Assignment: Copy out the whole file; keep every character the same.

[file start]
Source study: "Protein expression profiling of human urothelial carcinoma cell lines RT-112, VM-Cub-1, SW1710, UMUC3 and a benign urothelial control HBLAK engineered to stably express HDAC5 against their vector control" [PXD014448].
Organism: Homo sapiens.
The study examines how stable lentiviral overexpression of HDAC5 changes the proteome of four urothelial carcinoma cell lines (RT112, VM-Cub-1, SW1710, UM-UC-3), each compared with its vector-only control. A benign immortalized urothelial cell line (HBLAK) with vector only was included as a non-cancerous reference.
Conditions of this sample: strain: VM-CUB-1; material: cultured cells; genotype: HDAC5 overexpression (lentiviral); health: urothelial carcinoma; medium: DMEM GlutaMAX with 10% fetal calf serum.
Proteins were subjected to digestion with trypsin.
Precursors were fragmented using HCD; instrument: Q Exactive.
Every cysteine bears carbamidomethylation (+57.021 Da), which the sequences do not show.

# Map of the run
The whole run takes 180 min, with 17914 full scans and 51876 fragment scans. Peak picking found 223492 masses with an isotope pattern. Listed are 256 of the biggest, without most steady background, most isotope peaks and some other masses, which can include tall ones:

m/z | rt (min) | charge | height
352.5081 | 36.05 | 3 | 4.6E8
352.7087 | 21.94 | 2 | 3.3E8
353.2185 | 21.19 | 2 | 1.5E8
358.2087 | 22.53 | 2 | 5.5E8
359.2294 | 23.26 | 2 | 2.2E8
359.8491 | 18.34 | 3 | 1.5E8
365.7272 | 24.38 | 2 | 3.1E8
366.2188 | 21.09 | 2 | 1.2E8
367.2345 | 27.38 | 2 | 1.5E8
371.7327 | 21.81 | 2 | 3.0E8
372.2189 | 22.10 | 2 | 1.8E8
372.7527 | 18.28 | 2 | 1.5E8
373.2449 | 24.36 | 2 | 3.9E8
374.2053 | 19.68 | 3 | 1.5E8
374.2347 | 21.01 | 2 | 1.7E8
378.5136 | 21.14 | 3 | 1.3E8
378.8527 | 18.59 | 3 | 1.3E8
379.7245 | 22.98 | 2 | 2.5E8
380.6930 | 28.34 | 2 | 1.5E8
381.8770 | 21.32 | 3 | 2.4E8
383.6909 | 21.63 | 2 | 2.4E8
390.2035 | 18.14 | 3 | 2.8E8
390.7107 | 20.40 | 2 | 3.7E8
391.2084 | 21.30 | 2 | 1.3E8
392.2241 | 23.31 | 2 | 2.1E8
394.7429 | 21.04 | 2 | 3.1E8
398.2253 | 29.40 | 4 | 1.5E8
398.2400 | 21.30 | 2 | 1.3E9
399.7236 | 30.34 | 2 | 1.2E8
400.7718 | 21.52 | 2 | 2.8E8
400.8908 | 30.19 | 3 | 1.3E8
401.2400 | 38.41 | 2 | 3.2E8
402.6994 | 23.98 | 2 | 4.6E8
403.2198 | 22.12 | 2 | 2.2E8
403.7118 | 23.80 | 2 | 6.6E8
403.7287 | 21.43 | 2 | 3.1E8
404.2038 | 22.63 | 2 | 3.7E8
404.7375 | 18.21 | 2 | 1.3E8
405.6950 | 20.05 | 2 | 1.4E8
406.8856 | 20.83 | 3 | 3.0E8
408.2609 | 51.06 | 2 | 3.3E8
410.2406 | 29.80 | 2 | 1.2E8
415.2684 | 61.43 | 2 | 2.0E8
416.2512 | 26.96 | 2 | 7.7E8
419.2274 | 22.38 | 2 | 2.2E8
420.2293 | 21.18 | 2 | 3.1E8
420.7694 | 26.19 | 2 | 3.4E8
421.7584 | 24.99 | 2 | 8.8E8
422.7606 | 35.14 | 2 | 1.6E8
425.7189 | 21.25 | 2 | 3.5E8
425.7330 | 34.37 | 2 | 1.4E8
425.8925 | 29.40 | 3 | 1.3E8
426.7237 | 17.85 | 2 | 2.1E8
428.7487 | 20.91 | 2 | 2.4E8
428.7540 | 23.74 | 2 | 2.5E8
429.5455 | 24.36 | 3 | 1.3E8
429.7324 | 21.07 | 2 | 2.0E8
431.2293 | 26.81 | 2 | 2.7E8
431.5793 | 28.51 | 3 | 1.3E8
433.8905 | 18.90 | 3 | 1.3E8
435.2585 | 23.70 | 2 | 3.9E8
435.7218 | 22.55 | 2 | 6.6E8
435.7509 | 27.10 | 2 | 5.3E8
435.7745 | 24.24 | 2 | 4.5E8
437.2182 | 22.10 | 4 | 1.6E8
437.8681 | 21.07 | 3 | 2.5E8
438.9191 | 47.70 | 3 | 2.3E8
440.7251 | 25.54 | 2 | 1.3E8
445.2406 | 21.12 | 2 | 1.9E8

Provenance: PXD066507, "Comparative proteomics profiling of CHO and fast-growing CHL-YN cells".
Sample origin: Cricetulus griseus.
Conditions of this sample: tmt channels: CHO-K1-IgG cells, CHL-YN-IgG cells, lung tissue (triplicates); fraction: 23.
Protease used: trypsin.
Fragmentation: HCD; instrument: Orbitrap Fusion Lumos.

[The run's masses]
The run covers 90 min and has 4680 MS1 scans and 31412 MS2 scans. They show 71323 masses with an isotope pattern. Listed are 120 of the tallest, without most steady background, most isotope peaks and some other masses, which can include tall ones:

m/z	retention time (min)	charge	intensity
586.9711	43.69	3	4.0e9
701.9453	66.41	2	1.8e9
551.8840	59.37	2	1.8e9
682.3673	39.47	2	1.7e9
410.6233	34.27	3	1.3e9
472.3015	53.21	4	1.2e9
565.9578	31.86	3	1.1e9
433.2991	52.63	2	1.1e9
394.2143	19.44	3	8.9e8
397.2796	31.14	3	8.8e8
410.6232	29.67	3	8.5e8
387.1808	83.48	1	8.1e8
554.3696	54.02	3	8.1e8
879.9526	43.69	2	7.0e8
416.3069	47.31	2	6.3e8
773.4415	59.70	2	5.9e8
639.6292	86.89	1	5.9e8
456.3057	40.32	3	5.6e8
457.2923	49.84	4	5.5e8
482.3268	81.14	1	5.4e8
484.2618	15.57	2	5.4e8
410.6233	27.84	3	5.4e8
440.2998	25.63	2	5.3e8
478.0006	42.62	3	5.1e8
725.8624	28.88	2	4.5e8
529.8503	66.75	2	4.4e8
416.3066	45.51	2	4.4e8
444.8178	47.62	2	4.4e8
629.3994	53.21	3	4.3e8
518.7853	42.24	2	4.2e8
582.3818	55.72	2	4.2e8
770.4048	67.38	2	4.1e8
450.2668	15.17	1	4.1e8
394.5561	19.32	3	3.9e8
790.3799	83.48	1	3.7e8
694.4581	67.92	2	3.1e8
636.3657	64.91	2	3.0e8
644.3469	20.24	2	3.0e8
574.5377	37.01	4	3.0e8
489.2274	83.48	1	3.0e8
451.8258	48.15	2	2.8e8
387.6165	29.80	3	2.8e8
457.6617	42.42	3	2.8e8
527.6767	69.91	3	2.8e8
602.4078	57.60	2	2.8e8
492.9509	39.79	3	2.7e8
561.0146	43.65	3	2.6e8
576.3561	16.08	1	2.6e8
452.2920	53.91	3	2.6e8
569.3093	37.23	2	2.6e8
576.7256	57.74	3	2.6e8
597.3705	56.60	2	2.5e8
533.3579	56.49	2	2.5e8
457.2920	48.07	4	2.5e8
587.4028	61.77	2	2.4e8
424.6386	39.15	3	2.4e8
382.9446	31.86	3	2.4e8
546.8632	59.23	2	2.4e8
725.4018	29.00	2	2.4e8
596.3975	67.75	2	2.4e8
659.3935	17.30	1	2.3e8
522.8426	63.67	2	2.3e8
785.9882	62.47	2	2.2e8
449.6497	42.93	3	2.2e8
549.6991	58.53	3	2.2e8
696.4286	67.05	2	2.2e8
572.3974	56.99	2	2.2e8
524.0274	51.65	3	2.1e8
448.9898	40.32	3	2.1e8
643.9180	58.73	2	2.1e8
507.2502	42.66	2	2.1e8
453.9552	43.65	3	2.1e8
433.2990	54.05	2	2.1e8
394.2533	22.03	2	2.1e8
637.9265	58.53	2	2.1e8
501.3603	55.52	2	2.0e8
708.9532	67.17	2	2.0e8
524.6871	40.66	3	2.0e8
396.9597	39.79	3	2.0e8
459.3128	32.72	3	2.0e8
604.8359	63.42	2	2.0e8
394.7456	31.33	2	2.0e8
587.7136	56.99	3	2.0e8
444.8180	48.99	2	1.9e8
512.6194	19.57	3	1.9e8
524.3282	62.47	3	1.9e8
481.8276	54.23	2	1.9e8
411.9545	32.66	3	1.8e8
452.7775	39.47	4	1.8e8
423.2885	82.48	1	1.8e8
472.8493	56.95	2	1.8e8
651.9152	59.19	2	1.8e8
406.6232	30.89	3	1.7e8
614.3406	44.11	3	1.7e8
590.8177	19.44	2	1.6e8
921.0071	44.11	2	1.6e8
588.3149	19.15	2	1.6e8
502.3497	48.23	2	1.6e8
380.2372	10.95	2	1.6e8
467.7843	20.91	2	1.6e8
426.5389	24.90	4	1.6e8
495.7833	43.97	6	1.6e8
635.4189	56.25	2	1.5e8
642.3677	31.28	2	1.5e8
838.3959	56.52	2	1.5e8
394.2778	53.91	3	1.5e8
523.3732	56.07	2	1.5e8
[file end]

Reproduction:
Source study: "Protein expression profiling of human urothelial carcinoma cell lines RT-112, VM-Cub-1, SW1710, UMUC3 and a benign urothelial control HBLAK engineered to stably express HDAC5 against their vector control" [PXD014448].
Organism: Homo sapiens.
The study examines how stable lentiviral overexpression of HDAC5 changes the proteome of four urothelial carcinoma cell lines (RT112, VM-Cub-1, SW1710, UM-UC-3), each compared with its vector-only control. A benign immortalized urothelial cell line (HBLAK) with vector only was included as a non-cancerous reference.
Conditions of this sample: strain: VM-CUB-1; material: cultured cells; genotype: HDAC5 overexpression (lentiviral); health: urothelial carcinoma; medium: DMEM GlutaMAX with 10% fetal calf serum.
Proteins were subjected to digestion with trypsin.
Precursors were fragmented using HCD; instrument: Q Exactive.
Every cysteine bears carbamidomethylation (+57.021 Da), which the sequences do not show.

# Map of the run
The whole run takes 180 min, with 17914 full scans and 51876 fragment scans. Peak picking found 223492 masses with an isotope pattern. Listed are 256 of the biggest, without most steady background, most isotope peaks and some other masses, which can include tall ones:

m/z | rt (min) | charge | height
352.5081 | 36.05 | 3 | 4.6E8
352.7087 | 21.94 | 2 | 3.3E8
353.2185 | 21.19 | 2 | 1.5E8
358.2087 | 22.53 | 2 | 5.5E8
359.2294 | 23.26 | 2 | 2.2E8
359.8491 | 18.34 | 3 | 1.5E8
365.7272 | 24.38 | 2 | 3.1E8
366.2188 | 21.09 | 2 | 1.2E8
367.2345 | 27.38 | 2 | 1.5E8
371.7327 | 21.81 | 2 | 3.0E8
372.2189 | 22.10 | 2 | 1.8E8
372.7527 | 18.28 | 2 | 1.5E8
373.2449 | 24.36 | 2 | 3.9E8
374.2053 | 19.68 | 3 | 1.5E8
374.2347 | 21.01 | 2 | 1.7E8
378.5136 | 21.14 | 3 | 1.3E8
378.8527 | 18.59 | 3 | 1.3E8
379.7245 | 22.98 | 2 | 2.5E8
380.6930 | 28.34 | 2 | 1.5E8
381.8770 | 21.32 | 3 | 2.4E8
383.6909 | 21.63 | 2 | 2.4E8
390.2035 | 18.14 | 3 | 2.8E8
390.7107 | 20.40 | 2 | 3.7E8
391.2084 | 21.30 | 2 | 1.3E8
392.2241 | 23.31 | 2 | 2.1E8
394.7429 | 21.04 | 2 | 3.1E8
398.2253 | 29.40 | 4 | 1.5E8
398.2400 | 21.30 | 2 | 1.3E9
399.7236 | 30.34 | 2 | 1.2E8
400.7718 | 21.52 | 2 | 2.8E8
400.8908 | 30.19 | 3 | 1.3E8
401.2400 | 38.41 | 2 | 3.2E8
402.6994 | 23.98 | 2 | 4.6E8
403.2198 | 22.12 | 2 | 2.2E8
403.7118 | 23.80 | 2 | 6.6E8
403.7287 | 21.43 | 2 | 3.1E8
404.2038 | 22.63 | 2 | 3.7E8
404.7375 | 18.21 | 2 | 1.3E8
405.6950 | 20.05 | 2 | 1.4E8
406.8856 | 20.83 | 3 | 3.0E8
408.2609 | 51.06 | 2 | 3.3E8
410.2406 | 29.80 | 2 | 1.2E8
415.2684 | 61.43 | 2 | 2.0E8
416.2512 | 26.96 | 2 | 7.7E8
419.2274 | 22.38 | 2 | 2.2E8
420.2293 | 21.18 | 2 | 3.1E8
420.7694 | 26.19 | 2 | 3.4E8
421.7584 | 24.99 | 2 | 8.8E8
422.7606 | 35.14 | 2 | 1.6E8
425.7189 | 21.25 | 2 | 3.5E8
425.7330 | 34.37 | 2 | 1.4E8
425.8925 | 29.40 | 3 | 1.3E8
426.7237 | 17.85 | 2 | 2.1E8
428.7487 | 20.91 | 2 | 2.4E8
428.7540 | 23.74 | 2 | 2.5E8
429.5455 | 24.36 | 3 | 1.3E8
429.7324 | 21.07 | 2 | 2.0E8
431.2293 | 26.81 | 2 | 2.7E8
431.5793 | 28.51 | 3 | 1.3E8
433.8905 | 18.90 | 3 | 1.3E8
435.2585 | 23.70 | 2 | 3.9E8
435.7218 | 22.55 | 2 | 6.6E8
435.7509 | 27.10 | 2 | 5.3E8
435.7745 | 24.24 | 2 | 4.5E8
437.2182 | 22.10 | 4 | 1.6E8
437.8681 | 21.07 | 3 | 2.5E8
438.9191 | 47.70 | 3 | 2.3E8
440.7251 | 25.54 | 2 | 1.3E8
445.2406 | 21.12 | 2 | 1.9E8

Provenance: PXD066507, "Comparative proteomics profiling of CHO and fast-growing CHL-YN cells".
Sample origin: Cricetulus griseus.
Conditions of this sample: tmt channels: CHO-K1-IgG cells, CHL-YN-IgG cells, lung tissue (triplicates); fraction: 23.
Protease used: trypsin.
Fragmentation: HCD; instrument: Orbitrap Fusion Lumos.

[The run's masses]
The run covers 90 min and has 4680 MS1 scans and 31412 MS2 scans. They show 71323 masses with an isotope pattern. Listed are 120 of the tallest, without most steady background, most isotope peaks and some other masses, which can include tall ones:

m/z	retention time (min)	charge	intensity
586.9711	43.69	3	4.0e9
701.9453	66.41	2	1.8e9
551.8840	59.37	2	1.8e9
682.3673	39.47	2	1.7e9
410.6233	34.27	3	1.3e9
472.3015	53.21	4	1.2e9
565.9578	31.86	3	1.1e9
433.2991	52.63	2	1.1e9
394.2143	19.44	3	8.9e8
397.2796	31.14	3	8.8e8
410.6232	29.67	3	8.5e8
387.1808	83.48	1	8.1e8
554.3696	54.02	3	8.1e8
879.9526	43.69	2	7.0e8
416.3069	47.31	2	6.3e8
773.4415	59.70	2	5.9e8
639.6292	86.89	1	5.9e8
456.3057	40.32	3	5.6e8
457.2923	49.84	4	5.5e8
482.3268	81.14	1	5.4e8
484.2618	15.57	2	5.4e8
410.6233	27.84	3	5.4e8
440.2998	25.63	2	5.3e8
478.0006	42.62	3	5.1e8
725.8624	28.88	2	4.5e8
529.8503	66.75	2	4.4e8
416.3066	45.51	2	4.4e8
444.8178	47.62	2	4.4e8
629.3994	53.21	3	4.3e8
518.7853	42.24	2	4.2e8
582.3818	55.72	2	4.2e8
770.4048	67.38	2	4.1e8
450.2668	15.17	1	4.1e8
394.5561	19.32	3	3.9e8
790.3799	83.48	1	3.7e8
694.4581	67.92	2	3.1e8
636.3657	64.91	2	3.0e8
644.3469	20.24	2	3.0e8
574.5377	37.01	4	3.0e8
489.2274	83.48	1	3.0e8
451.8258	48.15	2	2.8e8
387.6165	29.80	3	2.8e8
457.6617	42.42	3	2.8e8
527.6767	69.91	3	2.8e8
602.4078	57.60	2	2.8e8
492.9509	39.79	3	2.7e8
561.0146	43.65	3	2.6e8
576.3561	16.08	1	2.6e8
452.2920	53.91	3	2.6e8
569.3093	37.23	2	2.6e8
576.7256	57.74	3	2.6e8
597.3705	56.60	2	2.5e8
533.3579	56.49	2	2.5e8
457.2920	48.07	4	2.5e8
587.4028	61.77	2	2.4e8
424.6386	39.15	3	2.4e8
382.9446	31.86	3	2.4e8
546.8632	59.23	2	2.4e8
725.4018	29.00	2	2.4e8
596.3975	67.75	2	2.4e8
659.3935	17.30	1	2.3e8
522.8426	63.67	2	2.3e8
785.9882	62.47	2	2.2e8
449.6497	42.93	3	2.2e8
549.6991	58.53	3	2.2e8
696.4286	67.05	2	2.2e8
572.3974	56.99	2	2.2e8
524.0274	51.65	3	2.1e8
448.9898	40.32	3	2.1e8
643.9180	58.73	2	2.1e8
507.2502	42.66	2	2.1e8
453.9552	43.65	3	2.1e8
433.2990	54.05	2	2.1e8
394.2533	22.03	2	2.1e8
637.9265	58.53	2	2.1e8
501.3603	55.52	2	2.0e8
708.9532	67.17	2	2.0e8
524.6871	40.66	3	2.0e8
396.9597	39.79	3	2.0e8
459.3128	32.72	3	2.0e8
604.8359	63.42	2	2.0e8
394.7456	31.33	2	2.0e8
587.7136	56.99	3	2.0e8
444.8180	48.99	2	1.9e8
512.6194	19.57	3	1.9e8
524.3282	62.47	3	1.9e8
481.8276	54.23	2	1.9e8
411.9545	32.66	3	1.8e8
452.7775	39.47	4	1.8e8
423.2885	82.48	1	1.8e8
472.8493	56.95	2	1.8e8
651.9152	59.19	2	1.8e8
406.6232	30.89	3	1.7e8
614.3406	44.11	3	1.7e8
590.8177	19.44	2	1.6e8
921.0071	44.11	2	1.6e8
588.3149	19.15	2	1.6e8
502.3497	48.23	2	1.6e8
380.2372	10.95	2	1.6e8
467.7843	20.91	2	1.6e8
426.5389	24.90	4	1.6e8
495.7833	43.97	6	1.6e8
635.4189	56.25	2	1.5e8
642.3677	31.28	2	1.5e8
838.3959	56.52	2	1.5e8
394.2778	53.91	3	1.5e8
523.3732	56.07	2	1.5e8